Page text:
c. Charles Roberts, M.D. (1876) – London –English Counterpart of Bowditch. Corresponded regularly Bowditch, replicated Bowditch studies with London school kids. Also formed weight and height and age tables, looked at individual variation.
d. Influence of physical education (Hitchcock, Maclaren, Sargent, Hanna, McKenzie) –PE used anthromopetric measurements more than any other profession, dominated by MDs. The American Association for the Advancement of PE, started in 1880s, all of the presidents (except Blakie) had MDs. The AAAPE named three honorary members in 1890s: Galton, Bowditch, Roberts. Abnormal growth, as determined by anthropometric measurements, was associated with disease. The PE educators theorized that diseases could be avoided if everyone developed in the “normal” category. If they didn’t fit in the normal range, their bodies could be trained into normalness (Dio Lewis, a weak chest, and TB).
e. William Townsend Porter, M.D. (1890’s) – St. Louis –A physician at St Louis Medical College. Studied St Louis school children in 1880s and 1890s. By 1893, Bowditch had recruited Porter to come to Harvard, Porter was a prof of comparative physiology at Harvard for the rest of his career .Collected data on many things in St Louis. He was the first to introduce vision and hearing studies. Adds to the package that children are tested for. Porter connected biological data with “precociousness”, or a child that shows early maturation. Porter started publishing in 1890s the physical basis of dullness and precocity. Attempted to document the relationship between physical characteristics and mental capabilities. He said that averaged precocity correlated directly with average height, which means shorter = dumber. Even more reason for PE to develop bodies, and why physical culturists never gave that up. This became a key issue of the child study movement, saying that we need to study children. A big reason for the separation of kids into different grade levels based on age. YMCA still emphasizes body and mind as a way to build character.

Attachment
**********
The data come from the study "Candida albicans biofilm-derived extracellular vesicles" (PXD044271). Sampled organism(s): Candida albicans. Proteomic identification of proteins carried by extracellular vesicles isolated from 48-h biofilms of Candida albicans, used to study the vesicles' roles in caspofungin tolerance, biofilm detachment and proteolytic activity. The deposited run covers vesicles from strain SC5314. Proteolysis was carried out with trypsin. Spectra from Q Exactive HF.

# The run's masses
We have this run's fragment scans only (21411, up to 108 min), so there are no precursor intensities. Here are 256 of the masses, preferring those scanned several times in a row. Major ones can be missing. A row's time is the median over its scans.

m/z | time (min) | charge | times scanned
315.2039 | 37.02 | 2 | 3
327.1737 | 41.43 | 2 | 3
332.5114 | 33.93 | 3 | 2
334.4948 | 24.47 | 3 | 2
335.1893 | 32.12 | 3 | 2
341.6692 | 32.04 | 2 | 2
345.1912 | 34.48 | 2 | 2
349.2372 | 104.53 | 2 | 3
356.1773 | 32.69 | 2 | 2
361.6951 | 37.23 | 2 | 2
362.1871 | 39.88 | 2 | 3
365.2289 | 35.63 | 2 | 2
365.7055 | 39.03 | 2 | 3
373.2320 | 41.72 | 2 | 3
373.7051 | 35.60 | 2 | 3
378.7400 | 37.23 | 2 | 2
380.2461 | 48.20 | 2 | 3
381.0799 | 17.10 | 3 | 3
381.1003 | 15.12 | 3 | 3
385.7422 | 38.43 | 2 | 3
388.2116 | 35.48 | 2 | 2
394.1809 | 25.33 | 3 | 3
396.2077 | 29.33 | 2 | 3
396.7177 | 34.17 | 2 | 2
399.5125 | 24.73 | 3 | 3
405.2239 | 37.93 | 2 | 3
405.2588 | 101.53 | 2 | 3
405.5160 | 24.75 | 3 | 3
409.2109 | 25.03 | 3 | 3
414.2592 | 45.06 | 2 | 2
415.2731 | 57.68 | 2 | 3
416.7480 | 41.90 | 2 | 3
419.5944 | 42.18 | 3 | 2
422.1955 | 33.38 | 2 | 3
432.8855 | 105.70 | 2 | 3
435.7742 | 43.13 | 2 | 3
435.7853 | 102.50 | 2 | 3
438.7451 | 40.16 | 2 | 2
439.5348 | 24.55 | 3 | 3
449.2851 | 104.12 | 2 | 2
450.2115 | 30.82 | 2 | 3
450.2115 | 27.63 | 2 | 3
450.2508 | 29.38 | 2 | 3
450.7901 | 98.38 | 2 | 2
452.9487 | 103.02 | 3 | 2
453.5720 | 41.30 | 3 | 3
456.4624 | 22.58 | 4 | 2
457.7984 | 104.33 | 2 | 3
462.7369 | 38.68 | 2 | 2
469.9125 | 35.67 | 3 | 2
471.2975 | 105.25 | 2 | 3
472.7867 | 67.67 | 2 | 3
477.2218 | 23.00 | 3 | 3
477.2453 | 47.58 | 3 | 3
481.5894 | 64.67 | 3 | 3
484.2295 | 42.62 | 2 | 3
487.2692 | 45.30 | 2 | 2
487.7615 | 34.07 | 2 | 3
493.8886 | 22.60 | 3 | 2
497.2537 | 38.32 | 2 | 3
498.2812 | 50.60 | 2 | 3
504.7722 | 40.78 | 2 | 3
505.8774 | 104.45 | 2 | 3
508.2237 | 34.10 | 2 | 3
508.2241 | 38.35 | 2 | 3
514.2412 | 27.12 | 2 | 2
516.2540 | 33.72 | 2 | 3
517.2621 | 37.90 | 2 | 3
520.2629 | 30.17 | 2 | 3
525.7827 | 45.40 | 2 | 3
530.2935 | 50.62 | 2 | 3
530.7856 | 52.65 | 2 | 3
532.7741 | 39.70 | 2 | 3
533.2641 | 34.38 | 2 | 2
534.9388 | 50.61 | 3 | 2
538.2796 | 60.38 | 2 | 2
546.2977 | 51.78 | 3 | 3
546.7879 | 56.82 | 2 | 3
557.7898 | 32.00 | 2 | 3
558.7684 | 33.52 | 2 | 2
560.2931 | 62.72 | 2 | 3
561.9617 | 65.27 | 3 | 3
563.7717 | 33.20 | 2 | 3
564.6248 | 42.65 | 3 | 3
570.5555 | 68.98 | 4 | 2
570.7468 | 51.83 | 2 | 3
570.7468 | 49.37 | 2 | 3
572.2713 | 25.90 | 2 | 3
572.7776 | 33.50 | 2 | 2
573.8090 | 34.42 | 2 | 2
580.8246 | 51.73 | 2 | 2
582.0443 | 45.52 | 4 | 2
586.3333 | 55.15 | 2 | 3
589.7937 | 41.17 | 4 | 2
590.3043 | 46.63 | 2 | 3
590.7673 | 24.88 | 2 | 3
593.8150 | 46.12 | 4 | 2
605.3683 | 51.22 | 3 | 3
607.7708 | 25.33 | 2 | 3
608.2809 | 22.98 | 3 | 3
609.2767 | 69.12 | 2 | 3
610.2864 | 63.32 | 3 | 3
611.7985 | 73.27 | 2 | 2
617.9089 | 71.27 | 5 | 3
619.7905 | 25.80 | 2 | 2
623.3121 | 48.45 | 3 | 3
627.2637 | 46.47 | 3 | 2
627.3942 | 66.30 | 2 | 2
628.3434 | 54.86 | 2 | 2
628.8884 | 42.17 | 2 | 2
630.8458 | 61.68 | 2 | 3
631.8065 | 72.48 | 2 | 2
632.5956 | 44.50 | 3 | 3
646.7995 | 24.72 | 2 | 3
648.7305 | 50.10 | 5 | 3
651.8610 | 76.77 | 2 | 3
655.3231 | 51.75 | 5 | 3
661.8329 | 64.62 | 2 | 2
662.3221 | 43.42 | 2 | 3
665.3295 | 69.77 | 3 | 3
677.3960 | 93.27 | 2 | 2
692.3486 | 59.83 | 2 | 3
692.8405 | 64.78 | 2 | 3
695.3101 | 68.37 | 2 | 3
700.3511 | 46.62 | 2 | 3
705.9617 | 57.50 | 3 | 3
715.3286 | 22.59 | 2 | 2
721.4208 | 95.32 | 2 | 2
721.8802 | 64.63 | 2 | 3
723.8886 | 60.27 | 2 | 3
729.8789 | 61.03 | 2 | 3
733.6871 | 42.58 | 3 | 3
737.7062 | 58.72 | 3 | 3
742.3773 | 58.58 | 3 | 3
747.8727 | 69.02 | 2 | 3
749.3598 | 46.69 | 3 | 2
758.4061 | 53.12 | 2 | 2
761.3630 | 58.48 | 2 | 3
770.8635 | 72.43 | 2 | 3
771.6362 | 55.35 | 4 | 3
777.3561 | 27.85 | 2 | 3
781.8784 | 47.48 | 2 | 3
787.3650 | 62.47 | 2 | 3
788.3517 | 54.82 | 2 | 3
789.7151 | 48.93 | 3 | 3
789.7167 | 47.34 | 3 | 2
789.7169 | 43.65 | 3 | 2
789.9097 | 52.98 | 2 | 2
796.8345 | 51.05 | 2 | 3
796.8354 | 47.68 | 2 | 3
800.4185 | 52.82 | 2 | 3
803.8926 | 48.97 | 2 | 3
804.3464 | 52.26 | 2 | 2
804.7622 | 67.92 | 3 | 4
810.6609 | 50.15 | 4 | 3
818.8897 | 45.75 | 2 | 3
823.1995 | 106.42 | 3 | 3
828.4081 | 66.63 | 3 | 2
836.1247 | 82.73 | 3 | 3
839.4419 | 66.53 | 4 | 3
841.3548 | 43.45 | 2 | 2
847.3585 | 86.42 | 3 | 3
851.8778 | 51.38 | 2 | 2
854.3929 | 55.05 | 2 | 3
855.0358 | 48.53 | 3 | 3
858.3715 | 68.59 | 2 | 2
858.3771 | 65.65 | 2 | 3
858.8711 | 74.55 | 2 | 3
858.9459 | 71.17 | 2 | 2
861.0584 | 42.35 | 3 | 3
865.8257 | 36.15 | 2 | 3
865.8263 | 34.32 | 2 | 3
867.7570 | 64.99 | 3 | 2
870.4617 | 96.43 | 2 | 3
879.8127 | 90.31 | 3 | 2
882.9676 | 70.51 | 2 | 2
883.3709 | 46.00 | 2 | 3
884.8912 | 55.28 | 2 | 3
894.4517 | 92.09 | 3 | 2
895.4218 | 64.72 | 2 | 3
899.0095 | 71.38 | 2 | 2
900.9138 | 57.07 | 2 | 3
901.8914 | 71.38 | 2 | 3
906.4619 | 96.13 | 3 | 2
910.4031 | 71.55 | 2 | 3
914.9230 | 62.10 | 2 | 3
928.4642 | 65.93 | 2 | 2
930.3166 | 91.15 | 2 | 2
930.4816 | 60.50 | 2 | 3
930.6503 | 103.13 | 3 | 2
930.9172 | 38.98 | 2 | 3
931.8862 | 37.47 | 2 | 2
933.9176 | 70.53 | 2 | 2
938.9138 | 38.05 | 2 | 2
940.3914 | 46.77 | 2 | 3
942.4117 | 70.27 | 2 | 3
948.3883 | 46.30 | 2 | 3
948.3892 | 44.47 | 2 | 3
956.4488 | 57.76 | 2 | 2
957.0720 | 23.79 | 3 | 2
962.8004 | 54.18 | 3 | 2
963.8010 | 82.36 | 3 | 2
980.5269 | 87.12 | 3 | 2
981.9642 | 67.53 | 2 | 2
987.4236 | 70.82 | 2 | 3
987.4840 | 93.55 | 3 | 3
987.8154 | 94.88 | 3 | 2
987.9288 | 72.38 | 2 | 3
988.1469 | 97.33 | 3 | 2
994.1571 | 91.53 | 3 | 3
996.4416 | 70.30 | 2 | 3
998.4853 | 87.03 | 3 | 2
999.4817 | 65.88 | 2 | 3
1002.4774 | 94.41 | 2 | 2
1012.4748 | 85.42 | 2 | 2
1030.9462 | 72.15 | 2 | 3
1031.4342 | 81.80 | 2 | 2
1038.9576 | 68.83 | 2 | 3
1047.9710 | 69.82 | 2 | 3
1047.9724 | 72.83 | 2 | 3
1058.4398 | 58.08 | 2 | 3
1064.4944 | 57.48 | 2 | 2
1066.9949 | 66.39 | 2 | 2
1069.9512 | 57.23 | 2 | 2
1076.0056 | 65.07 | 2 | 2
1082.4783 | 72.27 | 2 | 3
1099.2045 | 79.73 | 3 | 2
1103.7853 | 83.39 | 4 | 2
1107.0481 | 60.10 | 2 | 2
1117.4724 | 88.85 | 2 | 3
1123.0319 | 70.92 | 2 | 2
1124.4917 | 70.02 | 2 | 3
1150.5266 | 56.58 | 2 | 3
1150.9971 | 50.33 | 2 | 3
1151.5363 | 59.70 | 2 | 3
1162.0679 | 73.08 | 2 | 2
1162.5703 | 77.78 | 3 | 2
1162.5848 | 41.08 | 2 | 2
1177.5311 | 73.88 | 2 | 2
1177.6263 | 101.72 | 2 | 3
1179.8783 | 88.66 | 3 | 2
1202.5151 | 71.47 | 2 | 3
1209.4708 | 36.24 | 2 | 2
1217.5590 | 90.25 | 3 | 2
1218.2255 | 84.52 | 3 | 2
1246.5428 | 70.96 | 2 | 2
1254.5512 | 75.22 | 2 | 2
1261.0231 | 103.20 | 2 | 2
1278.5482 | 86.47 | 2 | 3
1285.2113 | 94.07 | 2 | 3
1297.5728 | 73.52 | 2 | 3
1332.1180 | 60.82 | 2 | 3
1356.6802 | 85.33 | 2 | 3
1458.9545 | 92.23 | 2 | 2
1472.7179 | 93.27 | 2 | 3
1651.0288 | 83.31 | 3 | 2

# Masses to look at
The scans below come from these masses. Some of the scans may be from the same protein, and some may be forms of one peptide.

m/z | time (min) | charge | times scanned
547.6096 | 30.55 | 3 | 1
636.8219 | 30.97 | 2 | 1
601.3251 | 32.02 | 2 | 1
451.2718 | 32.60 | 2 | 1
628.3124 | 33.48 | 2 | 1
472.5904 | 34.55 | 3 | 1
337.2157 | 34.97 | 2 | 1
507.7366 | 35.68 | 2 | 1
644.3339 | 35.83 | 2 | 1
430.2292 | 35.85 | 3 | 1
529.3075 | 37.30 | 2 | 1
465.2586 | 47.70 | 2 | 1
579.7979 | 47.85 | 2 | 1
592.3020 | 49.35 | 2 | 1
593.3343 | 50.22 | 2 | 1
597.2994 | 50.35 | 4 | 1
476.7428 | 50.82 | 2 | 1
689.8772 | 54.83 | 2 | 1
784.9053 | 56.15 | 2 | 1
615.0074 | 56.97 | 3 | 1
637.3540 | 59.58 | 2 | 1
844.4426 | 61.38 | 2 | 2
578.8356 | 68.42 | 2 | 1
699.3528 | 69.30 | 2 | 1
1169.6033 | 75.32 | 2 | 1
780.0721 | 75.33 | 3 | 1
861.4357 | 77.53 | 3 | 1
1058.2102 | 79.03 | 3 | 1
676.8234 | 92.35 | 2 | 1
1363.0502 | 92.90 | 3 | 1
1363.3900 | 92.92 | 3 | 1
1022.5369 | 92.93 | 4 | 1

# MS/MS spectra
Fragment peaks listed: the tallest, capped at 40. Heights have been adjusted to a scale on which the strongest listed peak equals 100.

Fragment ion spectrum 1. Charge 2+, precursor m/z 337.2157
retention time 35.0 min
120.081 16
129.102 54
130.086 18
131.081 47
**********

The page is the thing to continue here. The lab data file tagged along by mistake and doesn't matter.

4. Physical training, physical culture, and anthropometry –all of the physical culturists come back to anthropometry. Making the body bigger and stronger makes the body healthier and improves character and personality.
5. Ernst Kretshmer, Physique and Character (1921) and The Personality of the Athletic
Type (1936) – Germany –Body and character were entwined. Kretschner (1888-1964), an MD, did all of his work in Stuttgart and Berlin. Subtitle of physique and character shows the relation between constitution and temperament. Kretshmer renames the three temperaments to aesthenic (mental), athletic (motive), and pyknic (vital). Connects each physical trait with character traits. Shows photographs of pure temperaments. Kretshmer was an MD in psychiatry. He then connects body types to mental illness. Observed that a disproportionate that manic depressive patients had a body type of the pyknic. Saw that disproportionate number of schizophrenic showed athletic and sometimes aesthenic body types.
a. aesthenic, athletic, pyknic –each body type has a personality associated.
C. William Sheldon, Ph.D. (1898-1977), The Varieties of Human Physique (1940), Varieties of Delinquent Youth (1949) Also believed body types could identify criminality, Atlas of Men (1954), and “typology of body build” or “somotypes” – New York –psychologist, somatotyping, categorizing the body based off of build. Changes the temperaments again to ectomorph, mesomorph, and endomorph. These three forms led to photos taken of nude students as data. Became Harvard faculty member, and started taking nude photos of college students. Traveled around NE USA and took nude photos of freshmen (men and women), this research came after his most famous book “The varieties of human physique”, where he first used the terms ectomorph, mesomorph, and endomorph (another version of the temperaments). Atlas of men showed his collection of photos of men. Atlas of women never made it when, in 1950, a UW freshman lady told her parents, and led to lawyers and a raid and burning of all female nude photos.
1. ectomorph, mesomorph, endomorph, and gynandromorph –gynandromorph refers to the degree of which a person possesses the traits of the opposite sex (women having muscles), Sheldon saw this as abnormal. Attached character traits to body types as well, in atlas of men, rated the body types of each temperament on a scale of 1-7
2. somatometry
III. New techniques to identify personality and intelligence develop in psychology
A. Psychometrics –began to adopt more statistics and better measurements. Books came out in 1890s about the new psychology, going away from phrenology and physiognomy, began saying that we can analyze the mind separately from the body. Thorndike was a big proponent of this in the 1890s. Led to mental testing of mental and personality traits (Binat test in 1905, which led to IQ testing). These tests were dependent upon direct aptitude measurements, rather than indirect through body types. Through the early 1900s these body types were actually considered scientific. However, since then, biological determinism has gone away (but it will keep coming back).